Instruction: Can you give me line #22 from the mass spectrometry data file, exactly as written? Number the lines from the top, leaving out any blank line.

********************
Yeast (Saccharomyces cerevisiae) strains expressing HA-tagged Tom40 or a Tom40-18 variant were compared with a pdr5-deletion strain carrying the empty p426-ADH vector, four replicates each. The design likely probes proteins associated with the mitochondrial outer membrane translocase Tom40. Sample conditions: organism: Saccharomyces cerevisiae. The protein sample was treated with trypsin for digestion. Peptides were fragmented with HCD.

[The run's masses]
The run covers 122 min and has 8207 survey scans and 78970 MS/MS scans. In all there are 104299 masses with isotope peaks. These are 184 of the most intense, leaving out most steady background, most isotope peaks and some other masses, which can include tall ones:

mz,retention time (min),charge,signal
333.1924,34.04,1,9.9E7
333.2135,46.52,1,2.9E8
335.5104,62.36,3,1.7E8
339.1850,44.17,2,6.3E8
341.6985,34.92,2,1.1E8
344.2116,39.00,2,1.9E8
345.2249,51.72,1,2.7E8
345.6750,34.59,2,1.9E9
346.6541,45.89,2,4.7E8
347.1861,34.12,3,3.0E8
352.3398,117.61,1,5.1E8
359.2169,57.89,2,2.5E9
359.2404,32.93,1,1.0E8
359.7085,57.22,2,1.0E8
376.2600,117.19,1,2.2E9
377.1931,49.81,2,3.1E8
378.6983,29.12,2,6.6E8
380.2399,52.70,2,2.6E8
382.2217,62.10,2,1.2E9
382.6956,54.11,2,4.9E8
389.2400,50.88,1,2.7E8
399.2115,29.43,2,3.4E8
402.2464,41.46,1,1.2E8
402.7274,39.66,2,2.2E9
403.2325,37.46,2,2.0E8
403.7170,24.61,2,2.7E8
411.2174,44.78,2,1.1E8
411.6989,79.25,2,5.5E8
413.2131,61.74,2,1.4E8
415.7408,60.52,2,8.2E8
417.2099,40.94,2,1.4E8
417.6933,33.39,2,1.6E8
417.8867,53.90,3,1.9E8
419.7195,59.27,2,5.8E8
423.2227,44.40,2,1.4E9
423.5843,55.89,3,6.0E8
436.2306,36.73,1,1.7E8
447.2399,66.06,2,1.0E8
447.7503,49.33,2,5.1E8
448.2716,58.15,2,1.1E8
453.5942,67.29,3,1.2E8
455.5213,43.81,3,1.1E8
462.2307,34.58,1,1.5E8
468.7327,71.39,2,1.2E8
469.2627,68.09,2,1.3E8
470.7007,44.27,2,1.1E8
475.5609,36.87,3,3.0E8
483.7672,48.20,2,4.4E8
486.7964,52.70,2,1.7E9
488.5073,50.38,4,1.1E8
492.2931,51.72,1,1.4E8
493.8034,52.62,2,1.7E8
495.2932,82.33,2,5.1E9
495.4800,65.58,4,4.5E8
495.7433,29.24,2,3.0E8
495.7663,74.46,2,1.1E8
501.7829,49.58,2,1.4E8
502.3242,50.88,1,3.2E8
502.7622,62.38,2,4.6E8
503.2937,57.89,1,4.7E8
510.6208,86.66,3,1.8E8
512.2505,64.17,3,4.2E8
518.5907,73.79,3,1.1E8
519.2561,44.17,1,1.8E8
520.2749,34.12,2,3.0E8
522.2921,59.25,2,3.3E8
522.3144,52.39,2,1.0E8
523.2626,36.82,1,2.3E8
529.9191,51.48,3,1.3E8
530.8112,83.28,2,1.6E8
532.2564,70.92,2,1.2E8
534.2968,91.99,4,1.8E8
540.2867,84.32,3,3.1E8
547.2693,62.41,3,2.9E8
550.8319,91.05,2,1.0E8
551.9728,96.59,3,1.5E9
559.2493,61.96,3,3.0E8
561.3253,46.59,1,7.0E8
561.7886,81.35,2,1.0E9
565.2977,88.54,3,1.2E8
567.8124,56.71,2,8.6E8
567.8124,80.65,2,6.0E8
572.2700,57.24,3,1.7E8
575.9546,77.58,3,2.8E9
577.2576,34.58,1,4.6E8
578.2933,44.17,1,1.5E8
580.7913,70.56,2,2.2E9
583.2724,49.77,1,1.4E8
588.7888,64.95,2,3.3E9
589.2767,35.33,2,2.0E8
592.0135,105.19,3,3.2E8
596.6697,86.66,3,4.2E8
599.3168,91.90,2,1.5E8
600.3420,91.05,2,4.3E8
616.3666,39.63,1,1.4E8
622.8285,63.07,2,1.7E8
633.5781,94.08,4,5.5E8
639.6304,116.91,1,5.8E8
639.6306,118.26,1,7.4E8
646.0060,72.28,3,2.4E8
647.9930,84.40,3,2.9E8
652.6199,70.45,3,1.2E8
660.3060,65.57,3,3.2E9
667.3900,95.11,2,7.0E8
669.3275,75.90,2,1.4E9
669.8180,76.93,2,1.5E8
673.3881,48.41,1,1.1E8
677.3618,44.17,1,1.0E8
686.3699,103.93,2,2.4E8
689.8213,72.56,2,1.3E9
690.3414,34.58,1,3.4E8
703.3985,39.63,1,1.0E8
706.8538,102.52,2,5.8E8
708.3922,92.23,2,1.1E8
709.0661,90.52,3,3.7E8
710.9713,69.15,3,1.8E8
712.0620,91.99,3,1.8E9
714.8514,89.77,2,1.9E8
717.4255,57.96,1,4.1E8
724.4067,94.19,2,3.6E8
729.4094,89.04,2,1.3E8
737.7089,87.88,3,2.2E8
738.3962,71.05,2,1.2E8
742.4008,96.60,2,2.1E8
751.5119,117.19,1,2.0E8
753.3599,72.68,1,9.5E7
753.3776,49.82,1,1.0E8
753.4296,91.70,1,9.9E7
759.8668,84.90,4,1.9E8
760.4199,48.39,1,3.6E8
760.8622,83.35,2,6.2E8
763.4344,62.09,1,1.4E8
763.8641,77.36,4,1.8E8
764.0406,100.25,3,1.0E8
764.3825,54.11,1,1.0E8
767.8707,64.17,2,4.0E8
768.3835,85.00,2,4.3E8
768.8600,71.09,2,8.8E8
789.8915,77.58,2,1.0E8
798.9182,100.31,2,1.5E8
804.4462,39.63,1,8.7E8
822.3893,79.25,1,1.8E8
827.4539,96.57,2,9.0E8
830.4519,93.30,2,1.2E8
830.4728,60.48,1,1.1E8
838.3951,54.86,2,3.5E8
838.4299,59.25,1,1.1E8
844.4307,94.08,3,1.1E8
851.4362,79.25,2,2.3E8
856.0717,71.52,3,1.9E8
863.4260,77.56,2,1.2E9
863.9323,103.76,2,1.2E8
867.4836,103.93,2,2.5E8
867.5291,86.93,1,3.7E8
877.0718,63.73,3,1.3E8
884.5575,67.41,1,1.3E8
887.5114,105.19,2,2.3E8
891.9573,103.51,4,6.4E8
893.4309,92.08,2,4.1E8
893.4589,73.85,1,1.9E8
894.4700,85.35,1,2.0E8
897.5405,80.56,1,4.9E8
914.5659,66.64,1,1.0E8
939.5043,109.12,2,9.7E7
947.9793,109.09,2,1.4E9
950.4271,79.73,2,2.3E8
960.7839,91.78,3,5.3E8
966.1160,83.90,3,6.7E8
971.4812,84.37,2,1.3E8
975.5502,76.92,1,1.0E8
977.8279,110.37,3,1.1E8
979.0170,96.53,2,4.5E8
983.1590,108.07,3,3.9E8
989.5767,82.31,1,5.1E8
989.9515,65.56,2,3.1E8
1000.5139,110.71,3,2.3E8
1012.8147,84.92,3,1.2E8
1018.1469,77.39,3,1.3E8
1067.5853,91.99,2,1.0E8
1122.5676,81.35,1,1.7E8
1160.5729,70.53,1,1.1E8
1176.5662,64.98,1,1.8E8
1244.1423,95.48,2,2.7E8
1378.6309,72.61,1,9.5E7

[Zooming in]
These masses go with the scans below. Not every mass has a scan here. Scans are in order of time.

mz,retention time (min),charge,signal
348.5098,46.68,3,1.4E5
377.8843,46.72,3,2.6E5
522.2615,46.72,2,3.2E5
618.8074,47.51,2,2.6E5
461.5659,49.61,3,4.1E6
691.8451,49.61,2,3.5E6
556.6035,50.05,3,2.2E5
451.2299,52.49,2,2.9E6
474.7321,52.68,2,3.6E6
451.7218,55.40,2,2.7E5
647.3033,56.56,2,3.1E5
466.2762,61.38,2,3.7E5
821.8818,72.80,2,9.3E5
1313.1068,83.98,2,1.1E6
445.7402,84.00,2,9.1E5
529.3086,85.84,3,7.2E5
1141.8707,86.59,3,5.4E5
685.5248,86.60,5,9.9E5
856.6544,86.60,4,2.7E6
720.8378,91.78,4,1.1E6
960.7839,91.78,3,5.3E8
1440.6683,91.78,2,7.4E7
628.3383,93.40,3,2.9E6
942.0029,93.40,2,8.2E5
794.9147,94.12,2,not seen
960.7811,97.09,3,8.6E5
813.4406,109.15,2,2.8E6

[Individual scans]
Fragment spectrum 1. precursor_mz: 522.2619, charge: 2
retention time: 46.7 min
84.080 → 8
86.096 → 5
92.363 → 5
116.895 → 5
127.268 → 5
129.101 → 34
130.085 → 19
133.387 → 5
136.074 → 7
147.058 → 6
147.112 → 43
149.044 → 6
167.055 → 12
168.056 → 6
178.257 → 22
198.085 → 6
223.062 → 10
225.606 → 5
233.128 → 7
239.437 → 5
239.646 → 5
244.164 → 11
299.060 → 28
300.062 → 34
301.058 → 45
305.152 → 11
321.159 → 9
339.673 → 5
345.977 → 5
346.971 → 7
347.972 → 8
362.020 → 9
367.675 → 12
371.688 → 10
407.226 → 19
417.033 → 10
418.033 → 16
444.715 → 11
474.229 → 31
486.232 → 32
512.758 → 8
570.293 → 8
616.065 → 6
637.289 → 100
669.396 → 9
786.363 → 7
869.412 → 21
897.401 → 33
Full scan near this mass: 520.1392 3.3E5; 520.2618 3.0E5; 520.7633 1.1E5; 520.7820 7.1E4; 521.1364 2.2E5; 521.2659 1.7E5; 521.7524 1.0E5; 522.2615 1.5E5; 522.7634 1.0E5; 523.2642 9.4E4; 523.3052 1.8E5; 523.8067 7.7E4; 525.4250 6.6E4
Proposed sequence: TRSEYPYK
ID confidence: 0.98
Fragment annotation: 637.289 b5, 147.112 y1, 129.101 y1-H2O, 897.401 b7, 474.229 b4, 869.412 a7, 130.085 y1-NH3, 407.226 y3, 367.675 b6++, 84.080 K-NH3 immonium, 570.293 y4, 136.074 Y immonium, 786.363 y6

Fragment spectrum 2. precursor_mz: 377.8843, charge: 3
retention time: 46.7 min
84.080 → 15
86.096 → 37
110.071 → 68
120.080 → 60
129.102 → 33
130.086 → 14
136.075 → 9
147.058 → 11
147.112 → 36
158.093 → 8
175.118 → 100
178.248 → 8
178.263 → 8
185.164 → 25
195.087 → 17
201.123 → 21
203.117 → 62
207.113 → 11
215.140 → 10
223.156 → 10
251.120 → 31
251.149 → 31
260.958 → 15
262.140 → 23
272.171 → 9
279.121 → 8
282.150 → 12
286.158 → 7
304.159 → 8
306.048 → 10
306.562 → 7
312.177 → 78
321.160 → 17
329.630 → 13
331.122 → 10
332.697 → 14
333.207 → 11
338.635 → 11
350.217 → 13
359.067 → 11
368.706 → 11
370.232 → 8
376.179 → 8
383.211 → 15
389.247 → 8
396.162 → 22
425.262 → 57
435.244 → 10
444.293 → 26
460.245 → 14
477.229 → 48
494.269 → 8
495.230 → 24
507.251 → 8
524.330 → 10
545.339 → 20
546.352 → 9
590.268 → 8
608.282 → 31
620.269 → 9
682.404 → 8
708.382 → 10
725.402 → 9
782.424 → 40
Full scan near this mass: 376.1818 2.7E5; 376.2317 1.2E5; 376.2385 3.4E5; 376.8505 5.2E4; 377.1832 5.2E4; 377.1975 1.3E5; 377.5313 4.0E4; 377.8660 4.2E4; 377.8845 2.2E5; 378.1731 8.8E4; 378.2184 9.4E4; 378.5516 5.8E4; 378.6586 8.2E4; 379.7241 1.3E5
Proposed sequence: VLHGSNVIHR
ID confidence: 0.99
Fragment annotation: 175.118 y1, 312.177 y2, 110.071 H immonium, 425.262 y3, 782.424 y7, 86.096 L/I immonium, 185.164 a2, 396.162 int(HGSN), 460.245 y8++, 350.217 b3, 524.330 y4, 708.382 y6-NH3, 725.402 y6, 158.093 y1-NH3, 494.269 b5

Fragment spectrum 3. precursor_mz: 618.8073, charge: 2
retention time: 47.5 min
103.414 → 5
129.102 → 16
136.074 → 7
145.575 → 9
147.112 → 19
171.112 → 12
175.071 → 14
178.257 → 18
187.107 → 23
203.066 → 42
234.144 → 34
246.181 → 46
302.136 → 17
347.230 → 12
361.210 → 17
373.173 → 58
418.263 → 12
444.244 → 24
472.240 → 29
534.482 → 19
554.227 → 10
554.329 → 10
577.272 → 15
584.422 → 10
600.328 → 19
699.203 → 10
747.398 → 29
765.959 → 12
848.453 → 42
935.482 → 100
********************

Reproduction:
380.2399,52.70,2,2.6E8